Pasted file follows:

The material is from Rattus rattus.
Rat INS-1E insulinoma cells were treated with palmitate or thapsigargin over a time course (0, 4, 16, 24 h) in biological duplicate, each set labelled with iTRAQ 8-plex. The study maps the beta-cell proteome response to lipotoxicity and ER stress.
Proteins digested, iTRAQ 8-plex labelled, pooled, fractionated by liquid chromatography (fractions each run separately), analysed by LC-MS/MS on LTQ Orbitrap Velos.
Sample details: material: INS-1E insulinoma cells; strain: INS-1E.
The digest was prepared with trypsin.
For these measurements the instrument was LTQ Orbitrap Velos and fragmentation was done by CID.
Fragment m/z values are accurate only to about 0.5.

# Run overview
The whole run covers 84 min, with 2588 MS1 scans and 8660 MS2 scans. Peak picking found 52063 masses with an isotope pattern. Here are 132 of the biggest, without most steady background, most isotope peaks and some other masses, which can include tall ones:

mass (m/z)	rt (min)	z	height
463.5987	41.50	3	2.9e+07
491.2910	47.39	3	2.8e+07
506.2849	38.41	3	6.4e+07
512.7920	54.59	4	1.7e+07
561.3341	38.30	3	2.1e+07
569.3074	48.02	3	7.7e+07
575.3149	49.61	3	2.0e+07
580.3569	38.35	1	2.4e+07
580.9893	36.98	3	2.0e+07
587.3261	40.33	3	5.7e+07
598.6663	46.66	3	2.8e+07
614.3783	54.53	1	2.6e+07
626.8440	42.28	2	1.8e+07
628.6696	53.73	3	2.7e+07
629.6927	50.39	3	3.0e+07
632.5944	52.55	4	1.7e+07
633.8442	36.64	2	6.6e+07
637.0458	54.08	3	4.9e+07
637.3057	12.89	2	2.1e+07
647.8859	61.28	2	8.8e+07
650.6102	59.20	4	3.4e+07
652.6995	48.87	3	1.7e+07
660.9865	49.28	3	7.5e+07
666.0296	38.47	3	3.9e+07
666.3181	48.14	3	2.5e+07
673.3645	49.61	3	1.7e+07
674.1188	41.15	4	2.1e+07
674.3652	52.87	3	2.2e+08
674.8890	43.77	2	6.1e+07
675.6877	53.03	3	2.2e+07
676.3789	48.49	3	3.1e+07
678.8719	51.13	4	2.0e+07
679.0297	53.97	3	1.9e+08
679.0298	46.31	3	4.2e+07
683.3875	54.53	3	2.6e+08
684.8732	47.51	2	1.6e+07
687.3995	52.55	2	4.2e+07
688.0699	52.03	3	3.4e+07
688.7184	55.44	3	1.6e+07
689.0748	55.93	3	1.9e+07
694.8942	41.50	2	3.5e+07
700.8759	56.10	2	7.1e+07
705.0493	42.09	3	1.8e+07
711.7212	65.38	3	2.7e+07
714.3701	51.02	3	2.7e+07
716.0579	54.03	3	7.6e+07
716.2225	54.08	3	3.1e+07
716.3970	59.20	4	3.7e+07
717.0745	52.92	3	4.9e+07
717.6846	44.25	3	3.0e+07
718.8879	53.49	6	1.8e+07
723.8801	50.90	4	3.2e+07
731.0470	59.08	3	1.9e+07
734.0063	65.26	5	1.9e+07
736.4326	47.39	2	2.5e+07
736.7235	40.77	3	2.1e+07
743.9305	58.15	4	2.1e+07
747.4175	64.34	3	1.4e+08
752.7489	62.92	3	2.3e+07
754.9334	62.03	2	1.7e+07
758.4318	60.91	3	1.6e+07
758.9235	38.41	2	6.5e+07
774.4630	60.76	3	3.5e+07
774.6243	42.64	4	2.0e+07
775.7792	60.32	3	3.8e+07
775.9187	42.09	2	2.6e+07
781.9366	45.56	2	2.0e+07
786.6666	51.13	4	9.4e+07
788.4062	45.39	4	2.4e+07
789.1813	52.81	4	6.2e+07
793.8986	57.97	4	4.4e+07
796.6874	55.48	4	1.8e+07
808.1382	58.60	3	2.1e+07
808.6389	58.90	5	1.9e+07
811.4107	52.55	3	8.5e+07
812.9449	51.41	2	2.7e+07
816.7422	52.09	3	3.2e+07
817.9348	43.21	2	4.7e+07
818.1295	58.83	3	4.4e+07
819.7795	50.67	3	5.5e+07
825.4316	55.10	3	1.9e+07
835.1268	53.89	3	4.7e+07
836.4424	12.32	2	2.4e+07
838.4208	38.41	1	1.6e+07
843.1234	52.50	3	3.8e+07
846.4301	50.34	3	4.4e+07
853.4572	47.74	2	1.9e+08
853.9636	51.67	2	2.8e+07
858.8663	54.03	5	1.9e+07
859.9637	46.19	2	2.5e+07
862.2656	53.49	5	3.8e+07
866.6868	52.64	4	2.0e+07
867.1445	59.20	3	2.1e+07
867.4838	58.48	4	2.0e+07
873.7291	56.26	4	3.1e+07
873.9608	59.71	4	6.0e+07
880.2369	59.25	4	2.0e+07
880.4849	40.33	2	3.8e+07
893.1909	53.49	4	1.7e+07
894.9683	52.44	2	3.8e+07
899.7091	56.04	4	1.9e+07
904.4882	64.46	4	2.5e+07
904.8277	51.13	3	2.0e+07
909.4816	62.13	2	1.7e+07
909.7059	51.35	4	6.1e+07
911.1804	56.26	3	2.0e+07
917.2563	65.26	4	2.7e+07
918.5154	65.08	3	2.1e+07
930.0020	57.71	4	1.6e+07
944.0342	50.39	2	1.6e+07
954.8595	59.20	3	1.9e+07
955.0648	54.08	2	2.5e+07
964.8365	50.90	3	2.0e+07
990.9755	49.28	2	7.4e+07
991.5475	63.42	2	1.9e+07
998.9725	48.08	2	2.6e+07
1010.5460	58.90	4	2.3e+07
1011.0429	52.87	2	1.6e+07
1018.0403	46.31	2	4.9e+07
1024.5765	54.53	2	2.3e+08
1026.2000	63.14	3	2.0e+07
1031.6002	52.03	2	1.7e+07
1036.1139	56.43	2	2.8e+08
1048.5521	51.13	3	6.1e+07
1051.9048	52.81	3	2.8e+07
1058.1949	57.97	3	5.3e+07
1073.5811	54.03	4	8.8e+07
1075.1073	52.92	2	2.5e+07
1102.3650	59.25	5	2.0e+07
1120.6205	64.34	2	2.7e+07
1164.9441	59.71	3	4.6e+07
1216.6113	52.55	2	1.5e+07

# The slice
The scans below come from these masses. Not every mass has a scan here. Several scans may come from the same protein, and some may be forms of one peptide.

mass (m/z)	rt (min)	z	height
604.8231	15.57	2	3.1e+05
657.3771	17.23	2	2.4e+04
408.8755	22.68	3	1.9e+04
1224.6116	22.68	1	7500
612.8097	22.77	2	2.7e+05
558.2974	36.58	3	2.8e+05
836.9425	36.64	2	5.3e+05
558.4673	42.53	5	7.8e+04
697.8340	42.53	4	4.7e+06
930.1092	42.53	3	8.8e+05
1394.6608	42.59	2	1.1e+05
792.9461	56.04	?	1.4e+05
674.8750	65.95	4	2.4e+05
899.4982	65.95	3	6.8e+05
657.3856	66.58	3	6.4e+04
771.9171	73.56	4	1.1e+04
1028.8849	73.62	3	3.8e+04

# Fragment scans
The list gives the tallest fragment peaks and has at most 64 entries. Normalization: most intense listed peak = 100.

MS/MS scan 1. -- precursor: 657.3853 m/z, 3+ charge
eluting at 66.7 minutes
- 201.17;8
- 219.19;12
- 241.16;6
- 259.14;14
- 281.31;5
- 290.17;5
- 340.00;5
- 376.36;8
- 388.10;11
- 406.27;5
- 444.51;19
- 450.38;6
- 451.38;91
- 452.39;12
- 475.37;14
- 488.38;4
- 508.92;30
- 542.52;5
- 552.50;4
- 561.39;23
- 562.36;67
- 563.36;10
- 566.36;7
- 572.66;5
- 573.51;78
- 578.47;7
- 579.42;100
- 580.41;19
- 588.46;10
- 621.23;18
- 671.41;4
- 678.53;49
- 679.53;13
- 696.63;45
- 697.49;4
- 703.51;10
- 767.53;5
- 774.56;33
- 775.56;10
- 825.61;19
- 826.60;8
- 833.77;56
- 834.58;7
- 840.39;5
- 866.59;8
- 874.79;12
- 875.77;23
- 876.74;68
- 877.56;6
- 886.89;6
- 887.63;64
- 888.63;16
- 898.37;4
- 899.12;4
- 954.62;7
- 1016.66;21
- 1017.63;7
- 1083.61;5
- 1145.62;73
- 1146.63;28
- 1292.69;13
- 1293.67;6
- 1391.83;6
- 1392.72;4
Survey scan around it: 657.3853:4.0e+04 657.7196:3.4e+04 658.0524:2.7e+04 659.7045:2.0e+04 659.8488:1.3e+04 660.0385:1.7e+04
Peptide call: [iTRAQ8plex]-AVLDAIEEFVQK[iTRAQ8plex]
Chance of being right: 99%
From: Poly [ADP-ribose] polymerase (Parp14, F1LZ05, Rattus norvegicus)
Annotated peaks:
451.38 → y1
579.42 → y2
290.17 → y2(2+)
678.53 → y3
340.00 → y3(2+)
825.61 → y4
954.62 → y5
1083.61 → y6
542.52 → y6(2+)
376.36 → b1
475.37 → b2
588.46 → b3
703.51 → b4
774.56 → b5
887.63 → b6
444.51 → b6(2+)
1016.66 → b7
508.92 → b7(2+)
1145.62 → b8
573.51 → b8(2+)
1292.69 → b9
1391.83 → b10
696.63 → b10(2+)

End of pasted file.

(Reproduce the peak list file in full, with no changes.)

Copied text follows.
The material is from Rattus rattus.
Rat INS-1E insulinoma cells were treated with palmitate or thapsigargin over a time course (0, 4, 16, 24 h) in biological duplicate, each set labelled with iTRAQ 8-plex. The study maps the beta-cell proteome response to lipotoxicity and ER stress.
Proteins digested, iTRAQ 8-plex labelled, pooled, fractionated by liquid chromatography (fractions each run separately), analysed by LC-MS/MS on LTQ Orbitrap Velos.
Sample details: material: INS-1E insulinoma cells; strain: INS-1E.
The digest was prepared with trypsin.
For these measurements the instrument was LTQ Orbitrap Velos and fragmentation was done by CID.
Fragment m/z values are accurate only to about 0.5.

# Run overview
The whole run covers 84 min, with 2588 MS1 scans and 8660 MS2 scans. Peak picking found 52063 masses with an isotope pattern. Here are 132 of the biggest, without most steady background, most isotope peaks and some other masses, which can include tall ones:

mass (m/z)	rt (min)	z	height
463.5987	41.50	3	2.9e+07
491.2910	47.39	3	2.8e+07
506.2849	38.41	3	6.4e+07
512.7920	54.59	4	1.7e+07
561.3341	38.30	3	2.1e+07
569.3074	48.02	3	7.7e+07
575.3149	49.61	3	2.0e+07
580.3569	38.35	1	2.4e+07
580.9893	36.98	3	2.0e+07
587.3261	40.33	3	5.7e+07
598.6663	46.66	3	2.8e+07
614.3783	54.53	1	2.6e+07
626.8440	42.28	2	1.8e+07
628.6696	53.73	3	2.7e+07
629.6927	50.39	3	3.0e+07
632.5944	52.55	4	1.7e+07
633.8442	36.64	2	6.6e+07
637.0458	54.08	3	4.9e+07
637.3057	12.89	2	2.1e+07
647.8859	61.28	2	8.8e+07
650.6102	59.20	4	3.4e+07
652.6995	48.87	3	1.7e+07
660.9865	49.28	3	7.5e+07
666.0296	38.47	3	3.9e+07
666.3181	48.14	3	2.5e+07
673.3645	49.61	3	1.7e+07
674.1188	41.15	4	2.1e+07
674.3652	52.87	3	2.2e+08
674.8890	43.77	2	6.1e+07
675.6877	53.03	3	2.2e+07
676.3789	48.49	3	3.1e+07
678.8719	51.13	4	2.0e+07
679.0297	53.97	3	1.9e+08
679.0298	46.31	3	4.2e+07
683.3875	54.53	3	2.6e+08
684.8732	47.51	2	1.6e+07
687.3995	52.55	2	4.2e+07
688.0699	52.03	3	3.4e+07
688.7184	55.44	3	1.6e+07
689.0748	55.93	3	1.9e+07
694.8942	41.50	2	3.5e+07
700.8759	56.10	2	7.1e+07
705.0493	42.09	3	1.8e+07
711.7212	65.38	3	2.7e+07
714.3701	51.02	3	2.7e+07
716.0579	54.03	3	7.6e+07
716.2225	54.08	3	3.1e+07
716.3970	59.20	4	3.7e+07
717.0745	52.92	3	4.9e+07
717.6846	44.25	3	3.0e+07
718.8879	53.49	6	1.8e+07
723.8801	50.90	4	3.2e+07
731.0470	59.08	3	1.9e+07
734.0063	65.26	5	1.9e+07
736.4326	47.39	2	2.5e+07
736.7235	40.77	3	2.1e+07
743.9305	58.15	4	2.1e+07
747.4175	64.34	3	1.4e+08
752.7489	62.92	3	2.3e+07
754.9334	62.03	2	1.7e+07
758.4318	60.91	3	1.6e+07
758.9235	38.41	2	6.5e+07
774.4630	60.76	3	3.5e+07
774.6243	42.64	4	2.0e+07
775.7792	60.32	3	3.8e+07
775.9187	42.09	2	2.6e+07
781.9366	45.56	2	2.0e+07
786.6666	51.13	4	9.4e+07
788.4062	45.39	4	2.4e+07
789.1813	52.81	4	6.2e+07
793.8986	57.97	4	4.4e+07
796.6874	55.48	4	1.8e+07
808.1382	58.60	3	2.1e+07
808.6389	58.90	5	1.9e+07
811.4107	52.55	3	8.5e+07
812.9449	51.41	2	2.7e+07
816.7422	52.09	3	3.2e+07
817.9348	43.21	2	4.7e+07
818.1295	58.83	3	4.4e+07
819.7795	50.67	3	5.5e+07
825.4316	55.10	3	1.9e+07
835.1268	53.89	3	4.7e+07
836.4424	12.32	2	2.4e+07
838.4208	38.41	1	1.6e+07
843.1234	52.50	3	3.8e+07
846.4301	50.34	3	4.4e+07
853.4572	47.74	2	1.9e+08
853.9636	51.67	2	2.8e+07
858.8663	54.03	5	1.9e+07
859.9637	46.19	2	2.5e+07
862.2656	53.49	5	3.8e+07
866.6868	52.64	4	2.0e+07
867.1445	59.20	3	2.1e+07
867.4838	58.48	4	2.0e+07
873.7291	56.26	4	3.1e+07
873.9608	59.71	4	6.0e+07
880.2369	59.25	4	2.0e+07
880.4849	40.33	2	3.8e+07
893.1909	53.49	4	1.7e+07
894.9683	52.44	2	3.8e+07
899.7091	56.04	4	1.9e+07
904.4882	64.46	4	2.5e+07
904.8277	51.13	3	2.0e+07
909.4816	62.13	2	1.7e+07
909.7059	51.35	4	6.1e+07
911.1804	56.26	3	2.0e+07
917.2563	65.26	4	2.7e+07
918.5154	65.08	3	2.1e+07
930.0020	57.71	4	1.6e+07
944.0342	50.39	2	1.6e+07
954.8595	59.20	3	1.9e+07
955.0648	54.08	2	2.5e+07
964.8365	50.90	3	2.0e+07
990.9755	49.28	2	7.4e+07
991.5475	63.42	2	1.9e+07
998.9725	48.08	2	2.6e+07
1010.5460	58.90	4	2.3e+07
1011.0429	52.87	2	1.6e+07
1018.0403	46.31	2	4.9e+07
1024.5765	54.53	2	2.3e+08
1026.2000	63.14	3	2.0e+07
1031.6002	52.03	2	1.7e+07
1036.1139	56.43	2	2.8e+08
1048.5521	51.13	3	6.1e+07
1051.9048	52.81	3	2.8e+07
1058.1949	57.97	3	5.3e+07
1073.5811	54.03	4	8.8e+07
1075.1073	52.92	2	2.5e+07
1102.3650	59.25	5	2.0e+07
1120.6205	64.34	2	2.7e+07
1164.9441	59.71	3	4.6e+07
1216.6113	52.55	2	1.5e+07

# The slice
The scans below come from these masses. Not every mass has a scan here. Several scans may come from the same protein, and some may be forms of one peptide.

mass (m/z)	rt (min)	z	height
604.8231	15.57	2	3.1e+05
657.3771	17.23	2	2.4e+04
408.8755	22.68	3	1.9e+04
1224.6116	22.68	1	7500
612.8097	22.77	2	2.7e+05
558.2974	36.58	3	2.8e+05
836.9425	36.64	2	5.3e+05
558.4673	42.53	5	7.8e+04
697.8340	42.53	4	4.7e+06
930.1092	42.53	3	8.8e+05
1394.6608	42.59	2	1.1e+05
792.9461	56.04	?	1.4e+05
674.8750	65.95	4	2.4e+05
899.4982	65.95	3	6.8e+05
657.3856	66.58	3	6.4e+04
771.9171	73.56	4	1.1e+04
1028.8849	73.62	3	3.8e+04

# Fragment scans
The list gives the tallest fragment peaks and has at most 64 entries. Normalization: most intense listed peak = 100.

MS/MS scan 1. -- precursor: 657.3853 m/z, 3+ charge
eluting at 66.7 minutes
- 201.17;8
- 219.19;12
- 241.16;6
- 259.14;14
- 281.31;5
- 290.17;5
- 340.00;5
- 376.36;8
- 388.10;11
- 406.27;5
- 444.51;19
- 450.38;6
- 451.38;91
- 452.39;12
- 475.37;14
- 488.38;4
- 508.92;30
- 542.52;5
- 552.50;4
- 561.39;23
- 562.36;67
- 563.36;10
- 566.36;7
- 572.66;5
- 573.51;78
- 578.47;7
- 579.42;100
- 580.41;19
- 588.46;10
- 621.23;18
- 671.41;4
- 678.53;49
- 679.53;13
- 696.63;45
- 697.49;4
- 703.51;10
- 767.53;5
- 774.56;33
- 775.56;10
- 825.61;19
- 826.60;8
- 833.77;56
- 834.58;7
- 840.39;5
- 866.59;8
- 874.79;12
- 875.77;23
- 876.74;68
- 877.56;6
- 886.89;6
- 887.63;64
- 888.63;16
- 898.37;4
- 899.12;4
- 954.62;7
- 1016.66;21
- 1017.63;7
- 1083.61;5
- 1145.62;73
- 1146.63;28
- 1292.69;13
- 1293.67;6
- 1391.83;6
- 1392.72;4
Survey scan around it: 657.3853:4.0e+04 657.7196:3.4e+04 658.0524:2.7e+04 659.7045:2.0e+04 659.8488:1.3e+04 660.0385:1.7e+04
Peptide call: [iTRAQ8plex]-AVLDAIEEFVQK[iTRAQ8plex]
Chance of being right: 99%
From: Poly [ADP-ribose] polymerase (Parp14, F1LZ05, Rattus norvegicus)
Annotated peaks:
451.38 → y1
579.42 → y2
290.17 → y2(2+)
678.53 → y3
340.00 → y3(2+)
825.61 → y4
954.62 → y5
1083.61 → y6
542.52 → y6(2+)
376.36 → b1
475.37 → b2
588.46 → b3
703.51 → b4
774.56 → b5
887.63 → b6
444.51 → b6(2+)
1016.66 → b7
508.92 → b7(2+)
1145.62 → b8
573.51 → b8(2+)
1292.69 → b9
1391.83 → b10
696.63 → b10(2+)